Algae Eaters

Top11 Algae eaters for your aquarium you must know

Algae eaters like to eat algae in large amounts as it is their primary source of food instead of the normal fish food, they also like to eat the tiny microorganisms in the algae.


Algae plays a important part in the maintenance and upkeep of the tank.

There’s no algae-free aquarium, it is only visible when it really starts growing out of control.

It is always important to introduce the algae eaters at the very early stage ( 2 weeks) once tank is setup. This will help us to control from an early stage.

What is an algae eater?

Algae eaters like to eat algae in large amounts as it is their primary source of food instead of the normal fish food, they also like to eat the tiny microorganisms in the algae.

They can actually keep an aquarium clean, if there is enough of them.

Why do you need them?

Well, as said above there’s no algae-free aquarium, and there’s no way you’re goanna clean your tank every single day, to remove all the small bits of algae. And also, they don’t just eat algae.

They’re goanna eat all the excess food you give to your regular fish, and just fall down on the ground, they’re goanna get rid of that and also they scavenge on dead fish as well.

When do we use algae eaters?

During the fully life cycle of your aquarium. It’s really important to have them all the way,but it’s also really important to introduce them to your tank at the right moment, it is recommended to introduce them after two weeks of your tank setup. Two weeks is enough for the initial cycling your tank, so there’s no more Ammonia and Nitrates in your water, but after two weeks you notice the first signs of algae in your planted tank.

Just because your introduce algae eaters doesn’t mean the entire algae will be gone and there is no regular maintenance is required after that, please continue with your normal routine change at least 15% to 20% of water every week.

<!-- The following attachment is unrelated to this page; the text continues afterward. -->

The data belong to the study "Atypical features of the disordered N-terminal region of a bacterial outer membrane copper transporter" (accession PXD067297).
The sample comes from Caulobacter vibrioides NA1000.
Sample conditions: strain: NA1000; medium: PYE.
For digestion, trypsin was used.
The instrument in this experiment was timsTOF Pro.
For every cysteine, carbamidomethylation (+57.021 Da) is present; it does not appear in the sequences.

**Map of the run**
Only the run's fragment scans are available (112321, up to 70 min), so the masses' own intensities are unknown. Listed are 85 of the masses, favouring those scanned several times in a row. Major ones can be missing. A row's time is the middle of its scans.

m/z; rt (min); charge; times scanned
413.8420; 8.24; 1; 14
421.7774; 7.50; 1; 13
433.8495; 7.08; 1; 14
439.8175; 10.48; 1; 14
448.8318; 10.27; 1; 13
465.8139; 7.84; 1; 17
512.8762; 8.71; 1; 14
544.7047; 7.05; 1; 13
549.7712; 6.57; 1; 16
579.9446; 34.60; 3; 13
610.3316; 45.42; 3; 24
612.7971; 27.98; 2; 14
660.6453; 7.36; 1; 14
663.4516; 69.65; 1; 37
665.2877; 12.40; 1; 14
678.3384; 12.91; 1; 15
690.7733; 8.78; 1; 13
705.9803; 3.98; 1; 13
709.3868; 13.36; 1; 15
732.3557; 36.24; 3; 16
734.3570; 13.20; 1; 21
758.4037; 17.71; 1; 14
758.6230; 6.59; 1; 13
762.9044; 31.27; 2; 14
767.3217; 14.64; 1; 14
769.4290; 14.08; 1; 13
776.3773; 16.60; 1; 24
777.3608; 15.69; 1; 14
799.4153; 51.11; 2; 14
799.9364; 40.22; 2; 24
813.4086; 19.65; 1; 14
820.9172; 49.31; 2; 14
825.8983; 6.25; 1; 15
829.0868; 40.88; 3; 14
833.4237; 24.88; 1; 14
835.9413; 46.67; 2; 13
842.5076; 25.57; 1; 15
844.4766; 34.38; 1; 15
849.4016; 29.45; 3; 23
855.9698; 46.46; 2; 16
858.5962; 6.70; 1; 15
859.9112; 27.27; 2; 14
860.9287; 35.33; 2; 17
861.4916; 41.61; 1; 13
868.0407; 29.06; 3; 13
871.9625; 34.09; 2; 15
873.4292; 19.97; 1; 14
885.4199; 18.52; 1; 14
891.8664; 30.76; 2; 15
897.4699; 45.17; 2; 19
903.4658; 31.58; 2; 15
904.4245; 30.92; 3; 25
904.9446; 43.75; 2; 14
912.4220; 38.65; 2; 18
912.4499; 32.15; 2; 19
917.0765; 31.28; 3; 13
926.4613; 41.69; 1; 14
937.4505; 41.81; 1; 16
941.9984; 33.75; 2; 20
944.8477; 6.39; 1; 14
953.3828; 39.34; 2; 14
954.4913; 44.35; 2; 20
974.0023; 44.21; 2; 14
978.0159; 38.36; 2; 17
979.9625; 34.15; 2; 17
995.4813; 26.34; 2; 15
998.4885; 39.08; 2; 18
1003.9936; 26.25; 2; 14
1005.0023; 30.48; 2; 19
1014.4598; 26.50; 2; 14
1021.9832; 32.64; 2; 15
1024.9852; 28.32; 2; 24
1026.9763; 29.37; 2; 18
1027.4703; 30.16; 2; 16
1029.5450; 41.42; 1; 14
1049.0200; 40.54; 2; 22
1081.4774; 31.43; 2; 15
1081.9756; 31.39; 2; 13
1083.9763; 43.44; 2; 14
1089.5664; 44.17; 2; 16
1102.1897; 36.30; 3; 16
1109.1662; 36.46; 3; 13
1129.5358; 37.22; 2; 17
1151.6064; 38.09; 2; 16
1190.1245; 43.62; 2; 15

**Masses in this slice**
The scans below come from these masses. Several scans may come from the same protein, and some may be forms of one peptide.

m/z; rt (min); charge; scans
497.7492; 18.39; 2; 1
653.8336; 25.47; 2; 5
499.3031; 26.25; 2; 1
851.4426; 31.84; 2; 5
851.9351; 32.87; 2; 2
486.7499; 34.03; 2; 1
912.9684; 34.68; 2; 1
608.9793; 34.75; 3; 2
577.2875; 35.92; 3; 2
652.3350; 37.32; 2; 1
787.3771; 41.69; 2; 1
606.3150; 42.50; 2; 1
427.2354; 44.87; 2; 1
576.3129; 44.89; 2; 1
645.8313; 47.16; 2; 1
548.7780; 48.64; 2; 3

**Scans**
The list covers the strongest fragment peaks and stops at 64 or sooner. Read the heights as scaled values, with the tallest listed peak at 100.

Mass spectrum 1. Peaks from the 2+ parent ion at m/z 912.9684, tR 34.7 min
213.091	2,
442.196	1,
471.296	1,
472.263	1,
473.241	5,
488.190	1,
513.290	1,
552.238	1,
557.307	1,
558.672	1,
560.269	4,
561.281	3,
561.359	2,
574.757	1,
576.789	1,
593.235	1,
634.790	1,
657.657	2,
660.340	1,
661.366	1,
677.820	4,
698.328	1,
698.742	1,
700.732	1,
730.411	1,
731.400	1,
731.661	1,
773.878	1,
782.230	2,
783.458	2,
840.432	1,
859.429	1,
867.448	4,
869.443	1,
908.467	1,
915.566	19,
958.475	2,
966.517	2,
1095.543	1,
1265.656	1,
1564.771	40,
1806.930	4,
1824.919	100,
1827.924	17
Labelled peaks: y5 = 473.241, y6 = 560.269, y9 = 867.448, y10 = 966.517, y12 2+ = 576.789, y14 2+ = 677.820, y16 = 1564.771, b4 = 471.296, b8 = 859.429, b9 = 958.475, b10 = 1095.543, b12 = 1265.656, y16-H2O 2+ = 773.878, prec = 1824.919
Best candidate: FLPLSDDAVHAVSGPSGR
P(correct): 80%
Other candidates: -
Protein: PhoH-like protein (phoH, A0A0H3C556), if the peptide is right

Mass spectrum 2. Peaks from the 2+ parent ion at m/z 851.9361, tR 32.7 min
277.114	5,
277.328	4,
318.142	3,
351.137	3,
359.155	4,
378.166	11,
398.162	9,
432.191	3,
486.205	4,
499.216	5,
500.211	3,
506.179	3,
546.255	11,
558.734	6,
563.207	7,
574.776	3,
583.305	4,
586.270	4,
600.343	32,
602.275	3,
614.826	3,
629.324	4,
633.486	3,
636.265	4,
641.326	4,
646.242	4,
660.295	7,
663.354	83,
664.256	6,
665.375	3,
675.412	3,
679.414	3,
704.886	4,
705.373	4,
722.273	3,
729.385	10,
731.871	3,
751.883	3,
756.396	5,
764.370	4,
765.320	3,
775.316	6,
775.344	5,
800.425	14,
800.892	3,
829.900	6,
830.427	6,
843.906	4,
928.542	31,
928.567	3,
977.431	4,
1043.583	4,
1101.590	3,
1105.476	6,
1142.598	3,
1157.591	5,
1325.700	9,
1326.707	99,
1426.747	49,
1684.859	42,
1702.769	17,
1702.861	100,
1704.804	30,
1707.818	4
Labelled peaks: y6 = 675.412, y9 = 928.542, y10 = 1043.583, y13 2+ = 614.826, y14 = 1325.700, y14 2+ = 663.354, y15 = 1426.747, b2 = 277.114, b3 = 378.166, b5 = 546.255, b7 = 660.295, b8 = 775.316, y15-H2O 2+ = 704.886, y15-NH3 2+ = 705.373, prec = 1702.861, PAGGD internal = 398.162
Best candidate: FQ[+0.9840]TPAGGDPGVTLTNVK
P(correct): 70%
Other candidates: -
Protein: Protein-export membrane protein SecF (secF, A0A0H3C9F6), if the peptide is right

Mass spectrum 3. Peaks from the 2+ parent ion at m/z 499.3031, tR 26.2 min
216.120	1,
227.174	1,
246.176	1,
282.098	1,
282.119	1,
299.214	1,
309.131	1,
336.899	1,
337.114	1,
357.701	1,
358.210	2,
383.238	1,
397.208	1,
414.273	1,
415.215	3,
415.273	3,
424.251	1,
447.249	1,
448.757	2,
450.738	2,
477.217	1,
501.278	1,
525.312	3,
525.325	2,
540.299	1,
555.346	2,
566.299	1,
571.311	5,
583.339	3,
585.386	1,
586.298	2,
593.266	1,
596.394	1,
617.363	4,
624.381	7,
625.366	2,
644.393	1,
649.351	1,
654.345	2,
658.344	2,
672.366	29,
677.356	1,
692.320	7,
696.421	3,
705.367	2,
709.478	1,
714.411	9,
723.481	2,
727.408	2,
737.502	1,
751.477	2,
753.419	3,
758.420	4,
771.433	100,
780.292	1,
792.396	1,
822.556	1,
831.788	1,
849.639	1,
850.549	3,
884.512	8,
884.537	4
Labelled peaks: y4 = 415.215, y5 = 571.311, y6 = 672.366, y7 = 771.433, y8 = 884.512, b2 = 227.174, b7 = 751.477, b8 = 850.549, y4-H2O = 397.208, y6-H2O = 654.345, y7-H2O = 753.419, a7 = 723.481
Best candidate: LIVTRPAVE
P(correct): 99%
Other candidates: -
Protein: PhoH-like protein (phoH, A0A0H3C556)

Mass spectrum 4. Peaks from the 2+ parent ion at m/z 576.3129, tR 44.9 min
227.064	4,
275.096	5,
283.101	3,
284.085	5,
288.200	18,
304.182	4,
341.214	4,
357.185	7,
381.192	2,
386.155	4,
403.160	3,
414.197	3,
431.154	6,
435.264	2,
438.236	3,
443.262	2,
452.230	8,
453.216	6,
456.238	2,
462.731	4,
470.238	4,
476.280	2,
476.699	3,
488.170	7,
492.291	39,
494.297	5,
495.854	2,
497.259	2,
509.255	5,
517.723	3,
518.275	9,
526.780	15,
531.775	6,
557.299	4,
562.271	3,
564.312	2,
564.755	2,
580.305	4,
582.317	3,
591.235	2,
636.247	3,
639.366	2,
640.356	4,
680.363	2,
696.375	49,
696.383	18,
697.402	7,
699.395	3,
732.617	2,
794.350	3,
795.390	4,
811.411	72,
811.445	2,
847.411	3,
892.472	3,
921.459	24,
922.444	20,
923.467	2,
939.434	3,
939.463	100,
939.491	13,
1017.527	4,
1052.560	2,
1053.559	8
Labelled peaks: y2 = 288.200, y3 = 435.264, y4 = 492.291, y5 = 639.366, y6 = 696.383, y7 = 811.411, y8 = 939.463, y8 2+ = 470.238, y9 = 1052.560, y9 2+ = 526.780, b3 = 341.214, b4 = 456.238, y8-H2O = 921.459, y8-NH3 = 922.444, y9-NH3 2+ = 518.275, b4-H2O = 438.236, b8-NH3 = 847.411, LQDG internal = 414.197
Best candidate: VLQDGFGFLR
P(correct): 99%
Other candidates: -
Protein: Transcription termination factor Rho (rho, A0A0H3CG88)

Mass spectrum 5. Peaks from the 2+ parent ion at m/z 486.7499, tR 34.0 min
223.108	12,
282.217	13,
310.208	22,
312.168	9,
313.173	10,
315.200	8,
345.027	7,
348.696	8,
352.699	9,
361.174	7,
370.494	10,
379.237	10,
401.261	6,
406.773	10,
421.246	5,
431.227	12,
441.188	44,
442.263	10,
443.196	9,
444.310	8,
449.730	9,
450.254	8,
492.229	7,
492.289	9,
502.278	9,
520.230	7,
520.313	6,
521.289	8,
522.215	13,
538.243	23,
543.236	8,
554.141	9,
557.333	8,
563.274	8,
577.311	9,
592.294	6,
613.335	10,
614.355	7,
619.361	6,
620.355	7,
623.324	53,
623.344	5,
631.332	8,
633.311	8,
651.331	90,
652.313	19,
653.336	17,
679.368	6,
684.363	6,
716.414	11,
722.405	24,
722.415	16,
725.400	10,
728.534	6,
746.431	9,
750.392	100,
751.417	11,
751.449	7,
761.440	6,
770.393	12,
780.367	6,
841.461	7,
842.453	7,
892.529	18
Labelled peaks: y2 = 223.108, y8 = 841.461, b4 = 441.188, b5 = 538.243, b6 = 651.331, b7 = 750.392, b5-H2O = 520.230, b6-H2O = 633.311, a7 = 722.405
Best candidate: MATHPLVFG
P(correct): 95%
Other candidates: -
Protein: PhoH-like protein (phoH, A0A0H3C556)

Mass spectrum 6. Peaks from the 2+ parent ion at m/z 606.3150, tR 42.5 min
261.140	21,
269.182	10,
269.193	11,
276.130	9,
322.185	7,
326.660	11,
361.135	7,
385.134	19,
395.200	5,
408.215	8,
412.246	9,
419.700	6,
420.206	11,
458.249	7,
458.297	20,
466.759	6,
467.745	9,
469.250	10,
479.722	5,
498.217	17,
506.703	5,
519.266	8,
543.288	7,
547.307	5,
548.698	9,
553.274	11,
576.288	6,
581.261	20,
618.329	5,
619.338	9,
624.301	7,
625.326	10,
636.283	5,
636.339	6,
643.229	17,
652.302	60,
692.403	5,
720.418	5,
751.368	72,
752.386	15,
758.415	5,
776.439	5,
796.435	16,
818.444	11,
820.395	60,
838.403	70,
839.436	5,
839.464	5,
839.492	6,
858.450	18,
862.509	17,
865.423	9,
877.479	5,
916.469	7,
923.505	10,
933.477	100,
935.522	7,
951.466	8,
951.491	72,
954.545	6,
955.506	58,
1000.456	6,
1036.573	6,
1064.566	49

Do you need to feed them?

If you have any algae in your tank, don’t feed them, otherwise they’re goanna get used to the food, which obviously tastes much better than algae. But if you let them have the algae, not having any other food, they’re goanna perfectly remove it all the time.

If you see that there’s not enough algae in the tank for them, please feed them either normal fish food or algae wafers. You can also give cucumber, put in hot water for 15 mins and then wait for it cool down and then give it to the algae eaters, lot of them like Plecos, shrimps and others like this as source of food. Feed them only once to two times in a week if there is no enough algae.

What kinds of Algae eater is recommended?

Amano shrimp.

Amano Shrimp
Amano Shrimp

That’s the most diversified algae eater in my opinion.

They eat a lot of different kinds of Algae. If you have a lot of them, they can keep a tank clean almost without any other help. I usually recommend one Amano shrimp for every 5 liters of aquarium and it is for any tank of size above 5 Gallons (20 liters). Please don’t following this ratio for less than 5 Gallons as they might struggle in a small aquarium.

When you set up a tank, you usually have Diatoms, that’s very common and they eat a lot of it. They also feed on BBA (Black Brush Algae),Hair Algae’s.

Shrimps tend to jump of the tank when they are newly introduced so you can cover the edges of the tank, this happens since they are not used to the new environment where the water parameters may be different from their farm setup.

You can also keep other shrimps like Cherry (Hard water/ Alkaline) & Crystal Shrimp (Soft water/ Acidic). They are also good algae eaters like Amano shrimp.



which is a fish, it is small in size and they stick to the side of the glass with their suction cup.

They remain small and they don’t really dig into your soil or disturb your setup.

They eat all kinds of algae’s and are very effective in algae control.

They are very sensitive, so one thing that you only really have to take care of with Otocinclus is a much longer introducing method into your aquarium. It’s really important that you mix the water they come in and the water you have in your aquarium. Then slowly introduce them to the tank once the fish is acclimatised.

Once you introduce them to the tank you can see that they immediately start working and eating the algae.

Clithon (Horned Nerite) snails